Batman #52 is a turning point for the Batman character. Yet again, DC is going over a revamp, rehaul and readjustment of its famous characters. While Scott Snyder has run the ropes for the character, issue 51 was his (and Greg Capullo’s) last work on the ongoing series. His final issue, which left off on a somber (but well written) note, will have him at the helm of his own new series for Batman.

So, Batman #52 in a lot of ways is a send off. Unfortunately, the issue was an incredible letdown. It lacked the well written word of Scott Snyder, and the fantastic imagery of Greg Capullo.

For starters, the issue does a weird flashback set up. It features Bruce Wayne, catering to a book gifted from Leslie Thompkins. The book is a list, created by Bruce, to help him get over his parents’ death. This, going through a step by step setup, matches his night as Batman, while investigating a robbery. The main plot tries to interweave with flashbacks, as well as the steps that Bruce created to get over the death of his parents. The idea presented is okay, but the execution fails.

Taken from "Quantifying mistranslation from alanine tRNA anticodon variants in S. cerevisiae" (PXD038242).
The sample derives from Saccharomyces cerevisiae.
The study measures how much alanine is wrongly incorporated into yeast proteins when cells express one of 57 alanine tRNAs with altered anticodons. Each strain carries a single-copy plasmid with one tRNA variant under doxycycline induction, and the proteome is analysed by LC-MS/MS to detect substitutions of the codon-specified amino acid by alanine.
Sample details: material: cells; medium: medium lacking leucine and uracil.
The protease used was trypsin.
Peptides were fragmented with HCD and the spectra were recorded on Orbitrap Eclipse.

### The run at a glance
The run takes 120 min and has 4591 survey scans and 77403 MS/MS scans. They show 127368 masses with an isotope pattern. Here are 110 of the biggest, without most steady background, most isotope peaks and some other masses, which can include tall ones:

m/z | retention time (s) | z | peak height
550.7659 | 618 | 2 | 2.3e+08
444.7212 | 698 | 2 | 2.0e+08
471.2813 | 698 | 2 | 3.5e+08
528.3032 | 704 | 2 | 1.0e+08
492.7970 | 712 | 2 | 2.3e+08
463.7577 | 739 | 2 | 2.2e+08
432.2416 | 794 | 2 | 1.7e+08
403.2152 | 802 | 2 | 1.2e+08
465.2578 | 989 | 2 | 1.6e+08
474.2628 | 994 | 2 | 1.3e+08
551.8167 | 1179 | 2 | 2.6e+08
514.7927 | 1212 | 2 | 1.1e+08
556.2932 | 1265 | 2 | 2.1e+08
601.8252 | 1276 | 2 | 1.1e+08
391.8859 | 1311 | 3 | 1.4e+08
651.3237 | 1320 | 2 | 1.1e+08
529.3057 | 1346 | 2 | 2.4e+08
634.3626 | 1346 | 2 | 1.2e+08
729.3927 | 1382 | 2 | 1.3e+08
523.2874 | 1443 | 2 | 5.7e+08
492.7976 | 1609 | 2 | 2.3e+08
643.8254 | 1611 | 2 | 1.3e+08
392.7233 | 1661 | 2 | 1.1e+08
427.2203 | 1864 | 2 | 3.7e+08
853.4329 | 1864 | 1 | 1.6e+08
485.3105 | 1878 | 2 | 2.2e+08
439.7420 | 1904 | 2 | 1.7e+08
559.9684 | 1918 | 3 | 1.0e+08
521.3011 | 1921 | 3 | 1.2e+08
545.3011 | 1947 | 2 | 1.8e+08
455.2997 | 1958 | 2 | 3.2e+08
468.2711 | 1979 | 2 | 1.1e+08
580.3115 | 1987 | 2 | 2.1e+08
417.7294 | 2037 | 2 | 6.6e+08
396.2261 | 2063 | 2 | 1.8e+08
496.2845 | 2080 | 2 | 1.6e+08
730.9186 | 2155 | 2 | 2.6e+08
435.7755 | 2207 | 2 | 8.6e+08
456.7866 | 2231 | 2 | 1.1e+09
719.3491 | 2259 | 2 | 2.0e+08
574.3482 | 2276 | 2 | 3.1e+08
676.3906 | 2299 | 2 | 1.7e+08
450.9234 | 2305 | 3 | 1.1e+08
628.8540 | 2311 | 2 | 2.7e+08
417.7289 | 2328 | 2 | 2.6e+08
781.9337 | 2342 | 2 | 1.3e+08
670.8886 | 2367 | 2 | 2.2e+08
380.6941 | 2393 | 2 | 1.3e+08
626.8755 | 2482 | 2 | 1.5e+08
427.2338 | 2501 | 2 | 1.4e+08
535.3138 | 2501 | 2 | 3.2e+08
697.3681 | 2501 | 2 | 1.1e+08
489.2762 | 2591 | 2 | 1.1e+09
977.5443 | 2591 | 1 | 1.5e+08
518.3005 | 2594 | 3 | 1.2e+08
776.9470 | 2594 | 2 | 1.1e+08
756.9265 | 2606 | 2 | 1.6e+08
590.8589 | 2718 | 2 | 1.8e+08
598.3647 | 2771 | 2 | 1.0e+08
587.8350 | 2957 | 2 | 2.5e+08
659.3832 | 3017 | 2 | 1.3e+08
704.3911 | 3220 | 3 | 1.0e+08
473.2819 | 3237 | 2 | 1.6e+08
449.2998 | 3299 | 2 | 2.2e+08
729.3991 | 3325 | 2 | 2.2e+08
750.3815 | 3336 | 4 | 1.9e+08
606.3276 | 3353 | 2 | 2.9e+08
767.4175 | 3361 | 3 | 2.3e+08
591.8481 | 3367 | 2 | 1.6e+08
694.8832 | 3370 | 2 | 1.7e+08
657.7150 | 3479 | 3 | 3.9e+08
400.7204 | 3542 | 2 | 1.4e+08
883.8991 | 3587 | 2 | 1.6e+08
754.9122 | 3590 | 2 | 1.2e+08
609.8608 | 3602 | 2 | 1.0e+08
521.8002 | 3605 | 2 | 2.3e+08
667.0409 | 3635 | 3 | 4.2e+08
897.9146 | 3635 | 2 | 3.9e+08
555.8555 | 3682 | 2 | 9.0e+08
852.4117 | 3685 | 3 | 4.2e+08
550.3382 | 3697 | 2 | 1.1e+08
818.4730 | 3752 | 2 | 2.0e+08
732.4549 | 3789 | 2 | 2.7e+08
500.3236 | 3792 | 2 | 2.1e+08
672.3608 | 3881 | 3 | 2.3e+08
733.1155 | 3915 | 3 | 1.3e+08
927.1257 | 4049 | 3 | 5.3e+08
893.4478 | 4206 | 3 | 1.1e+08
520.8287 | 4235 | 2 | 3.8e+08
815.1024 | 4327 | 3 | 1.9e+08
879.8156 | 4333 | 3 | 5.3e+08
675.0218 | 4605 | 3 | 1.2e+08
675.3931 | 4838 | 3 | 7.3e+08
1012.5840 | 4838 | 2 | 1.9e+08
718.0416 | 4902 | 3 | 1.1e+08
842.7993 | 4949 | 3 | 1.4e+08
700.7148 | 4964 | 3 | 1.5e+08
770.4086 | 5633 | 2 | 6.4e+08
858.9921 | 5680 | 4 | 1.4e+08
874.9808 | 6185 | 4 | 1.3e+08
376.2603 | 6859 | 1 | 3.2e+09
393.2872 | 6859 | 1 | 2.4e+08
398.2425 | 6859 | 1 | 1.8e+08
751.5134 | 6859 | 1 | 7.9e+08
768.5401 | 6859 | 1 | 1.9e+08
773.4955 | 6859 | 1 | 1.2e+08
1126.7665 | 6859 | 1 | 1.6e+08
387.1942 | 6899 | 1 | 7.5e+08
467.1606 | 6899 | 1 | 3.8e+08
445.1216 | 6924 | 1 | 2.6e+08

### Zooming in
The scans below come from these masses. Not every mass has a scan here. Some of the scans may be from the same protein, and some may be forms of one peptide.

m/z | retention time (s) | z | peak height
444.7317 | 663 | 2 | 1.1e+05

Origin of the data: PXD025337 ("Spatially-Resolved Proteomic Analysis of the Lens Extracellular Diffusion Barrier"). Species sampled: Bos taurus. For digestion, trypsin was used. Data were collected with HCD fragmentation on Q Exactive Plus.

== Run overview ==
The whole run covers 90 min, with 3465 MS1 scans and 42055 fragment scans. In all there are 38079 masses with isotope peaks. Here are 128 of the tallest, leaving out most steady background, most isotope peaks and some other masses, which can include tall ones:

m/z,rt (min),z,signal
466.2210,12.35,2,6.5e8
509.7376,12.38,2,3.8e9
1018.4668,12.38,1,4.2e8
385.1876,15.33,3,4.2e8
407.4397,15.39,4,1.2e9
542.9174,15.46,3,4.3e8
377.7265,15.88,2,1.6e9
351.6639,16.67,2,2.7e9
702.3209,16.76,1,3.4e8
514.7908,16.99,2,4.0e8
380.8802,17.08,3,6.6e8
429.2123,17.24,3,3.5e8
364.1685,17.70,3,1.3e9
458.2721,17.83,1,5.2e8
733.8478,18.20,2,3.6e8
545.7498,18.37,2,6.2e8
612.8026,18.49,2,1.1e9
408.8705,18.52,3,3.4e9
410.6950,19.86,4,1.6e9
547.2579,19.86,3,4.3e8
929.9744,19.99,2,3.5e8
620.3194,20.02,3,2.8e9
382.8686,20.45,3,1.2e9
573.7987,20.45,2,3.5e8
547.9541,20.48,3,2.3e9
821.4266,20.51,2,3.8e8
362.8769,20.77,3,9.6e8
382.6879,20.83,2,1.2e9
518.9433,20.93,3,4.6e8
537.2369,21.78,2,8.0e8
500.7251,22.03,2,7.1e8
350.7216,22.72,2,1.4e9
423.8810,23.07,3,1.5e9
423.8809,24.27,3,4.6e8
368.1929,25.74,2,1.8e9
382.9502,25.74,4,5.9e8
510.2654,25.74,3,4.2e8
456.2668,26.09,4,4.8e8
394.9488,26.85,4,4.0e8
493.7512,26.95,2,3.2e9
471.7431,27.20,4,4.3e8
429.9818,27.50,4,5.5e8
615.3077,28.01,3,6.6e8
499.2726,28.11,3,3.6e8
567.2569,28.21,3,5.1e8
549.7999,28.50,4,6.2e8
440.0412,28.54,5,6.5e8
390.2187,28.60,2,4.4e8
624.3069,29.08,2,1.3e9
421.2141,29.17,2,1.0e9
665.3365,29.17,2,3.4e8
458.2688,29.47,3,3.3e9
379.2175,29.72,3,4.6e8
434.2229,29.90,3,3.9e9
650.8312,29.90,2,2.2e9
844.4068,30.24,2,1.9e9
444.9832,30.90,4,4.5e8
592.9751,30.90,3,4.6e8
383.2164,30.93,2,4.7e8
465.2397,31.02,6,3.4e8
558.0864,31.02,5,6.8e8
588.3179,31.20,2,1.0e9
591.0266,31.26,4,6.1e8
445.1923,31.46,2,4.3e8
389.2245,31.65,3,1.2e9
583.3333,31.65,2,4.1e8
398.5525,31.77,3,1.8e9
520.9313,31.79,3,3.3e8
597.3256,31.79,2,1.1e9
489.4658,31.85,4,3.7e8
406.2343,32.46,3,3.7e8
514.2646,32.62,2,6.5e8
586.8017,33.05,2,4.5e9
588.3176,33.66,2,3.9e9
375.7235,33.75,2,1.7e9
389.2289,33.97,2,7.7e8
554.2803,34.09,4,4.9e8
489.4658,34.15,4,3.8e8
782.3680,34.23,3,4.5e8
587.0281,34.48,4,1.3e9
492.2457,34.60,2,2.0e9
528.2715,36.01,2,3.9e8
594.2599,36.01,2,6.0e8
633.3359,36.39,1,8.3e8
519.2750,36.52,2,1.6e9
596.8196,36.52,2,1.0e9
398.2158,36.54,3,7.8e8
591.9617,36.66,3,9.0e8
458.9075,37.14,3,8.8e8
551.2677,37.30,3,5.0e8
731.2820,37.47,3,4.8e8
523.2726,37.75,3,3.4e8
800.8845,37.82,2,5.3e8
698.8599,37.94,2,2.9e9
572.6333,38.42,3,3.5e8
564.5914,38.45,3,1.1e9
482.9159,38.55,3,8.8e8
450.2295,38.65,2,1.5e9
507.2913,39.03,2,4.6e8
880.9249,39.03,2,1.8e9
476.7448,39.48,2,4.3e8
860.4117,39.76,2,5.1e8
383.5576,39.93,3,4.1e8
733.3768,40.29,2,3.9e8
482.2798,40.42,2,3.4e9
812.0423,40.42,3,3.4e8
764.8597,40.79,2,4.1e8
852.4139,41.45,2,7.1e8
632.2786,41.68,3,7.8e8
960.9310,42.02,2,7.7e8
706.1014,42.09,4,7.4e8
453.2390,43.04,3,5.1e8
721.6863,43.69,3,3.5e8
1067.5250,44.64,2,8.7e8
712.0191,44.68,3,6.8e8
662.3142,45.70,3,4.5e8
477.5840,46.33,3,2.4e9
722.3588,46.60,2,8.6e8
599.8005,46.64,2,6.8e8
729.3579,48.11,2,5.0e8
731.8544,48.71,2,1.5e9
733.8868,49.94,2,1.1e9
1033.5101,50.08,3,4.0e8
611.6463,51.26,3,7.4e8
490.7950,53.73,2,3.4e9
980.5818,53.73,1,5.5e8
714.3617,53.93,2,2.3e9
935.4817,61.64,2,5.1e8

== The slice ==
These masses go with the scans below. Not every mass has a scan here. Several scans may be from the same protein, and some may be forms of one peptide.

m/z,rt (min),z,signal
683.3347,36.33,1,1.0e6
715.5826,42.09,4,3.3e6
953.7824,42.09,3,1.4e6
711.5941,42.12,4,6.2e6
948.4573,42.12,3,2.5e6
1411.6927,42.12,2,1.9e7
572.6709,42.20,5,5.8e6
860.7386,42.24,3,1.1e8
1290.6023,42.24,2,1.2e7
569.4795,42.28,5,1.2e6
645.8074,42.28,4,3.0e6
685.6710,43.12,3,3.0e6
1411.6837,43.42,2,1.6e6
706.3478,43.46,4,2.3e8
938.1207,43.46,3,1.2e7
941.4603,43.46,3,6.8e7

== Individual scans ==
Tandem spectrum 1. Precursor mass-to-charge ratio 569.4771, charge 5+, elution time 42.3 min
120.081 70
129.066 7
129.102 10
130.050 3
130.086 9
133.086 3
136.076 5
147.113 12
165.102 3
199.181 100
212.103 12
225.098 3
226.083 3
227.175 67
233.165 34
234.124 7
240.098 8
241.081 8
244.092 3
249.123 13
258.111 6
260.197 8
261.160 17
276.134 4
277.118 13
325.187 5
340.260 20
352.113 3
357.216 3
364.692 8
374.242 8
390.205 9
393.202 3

Scott Snyder did so many things well with Batman. Not only was the character more interesting than ever, but he was compelling, with a solid narrative structure that weaved so many things together. Unfortunately, writer James Tynion IV cannot seem to get a hold of the character, nor the narrative. The plot meanders, trying to desperately tell multiple interesting stories, while failing to even deliver one whole. Tynion’s portfolio speaks for himself, but his best work, usually involves catering to a better writer (often times being Scott Snyder). Nothing sells in the story, including the incredibly lackluster, and dull villain.


Art is incredibly subjective, especially in comic book terms. Riley Rossmo with the help of Brian Level do the pencil work for Batman #52. Besides a few well done panels, everything is lacking. It doesn’t help that the colors are so drab, but the character body builds is a bit off. Bruce Wayne’s character design is uninspiring to say the least. Maybe it isn’t great, or maybe Capullo spoiled the DC fandom with his work. Whatever it may be, it isn’t here with the visual styling. Originally, the new suit design took a bit to get used to. Capullo did it justice, and Batman #51 looked fantastic. In #52, it just looks off, with bad character proportions, lighting and coloring.


Batman’s final send off is a letdown. While I do understand what Tynion was going for in his initial setup, paving the way to the road to Rebirth, it wasn’t well executed. Instead, the plot meanders for pages, and bounces from flashback to flashback with no rhyme or reason.

TWO out of FIVE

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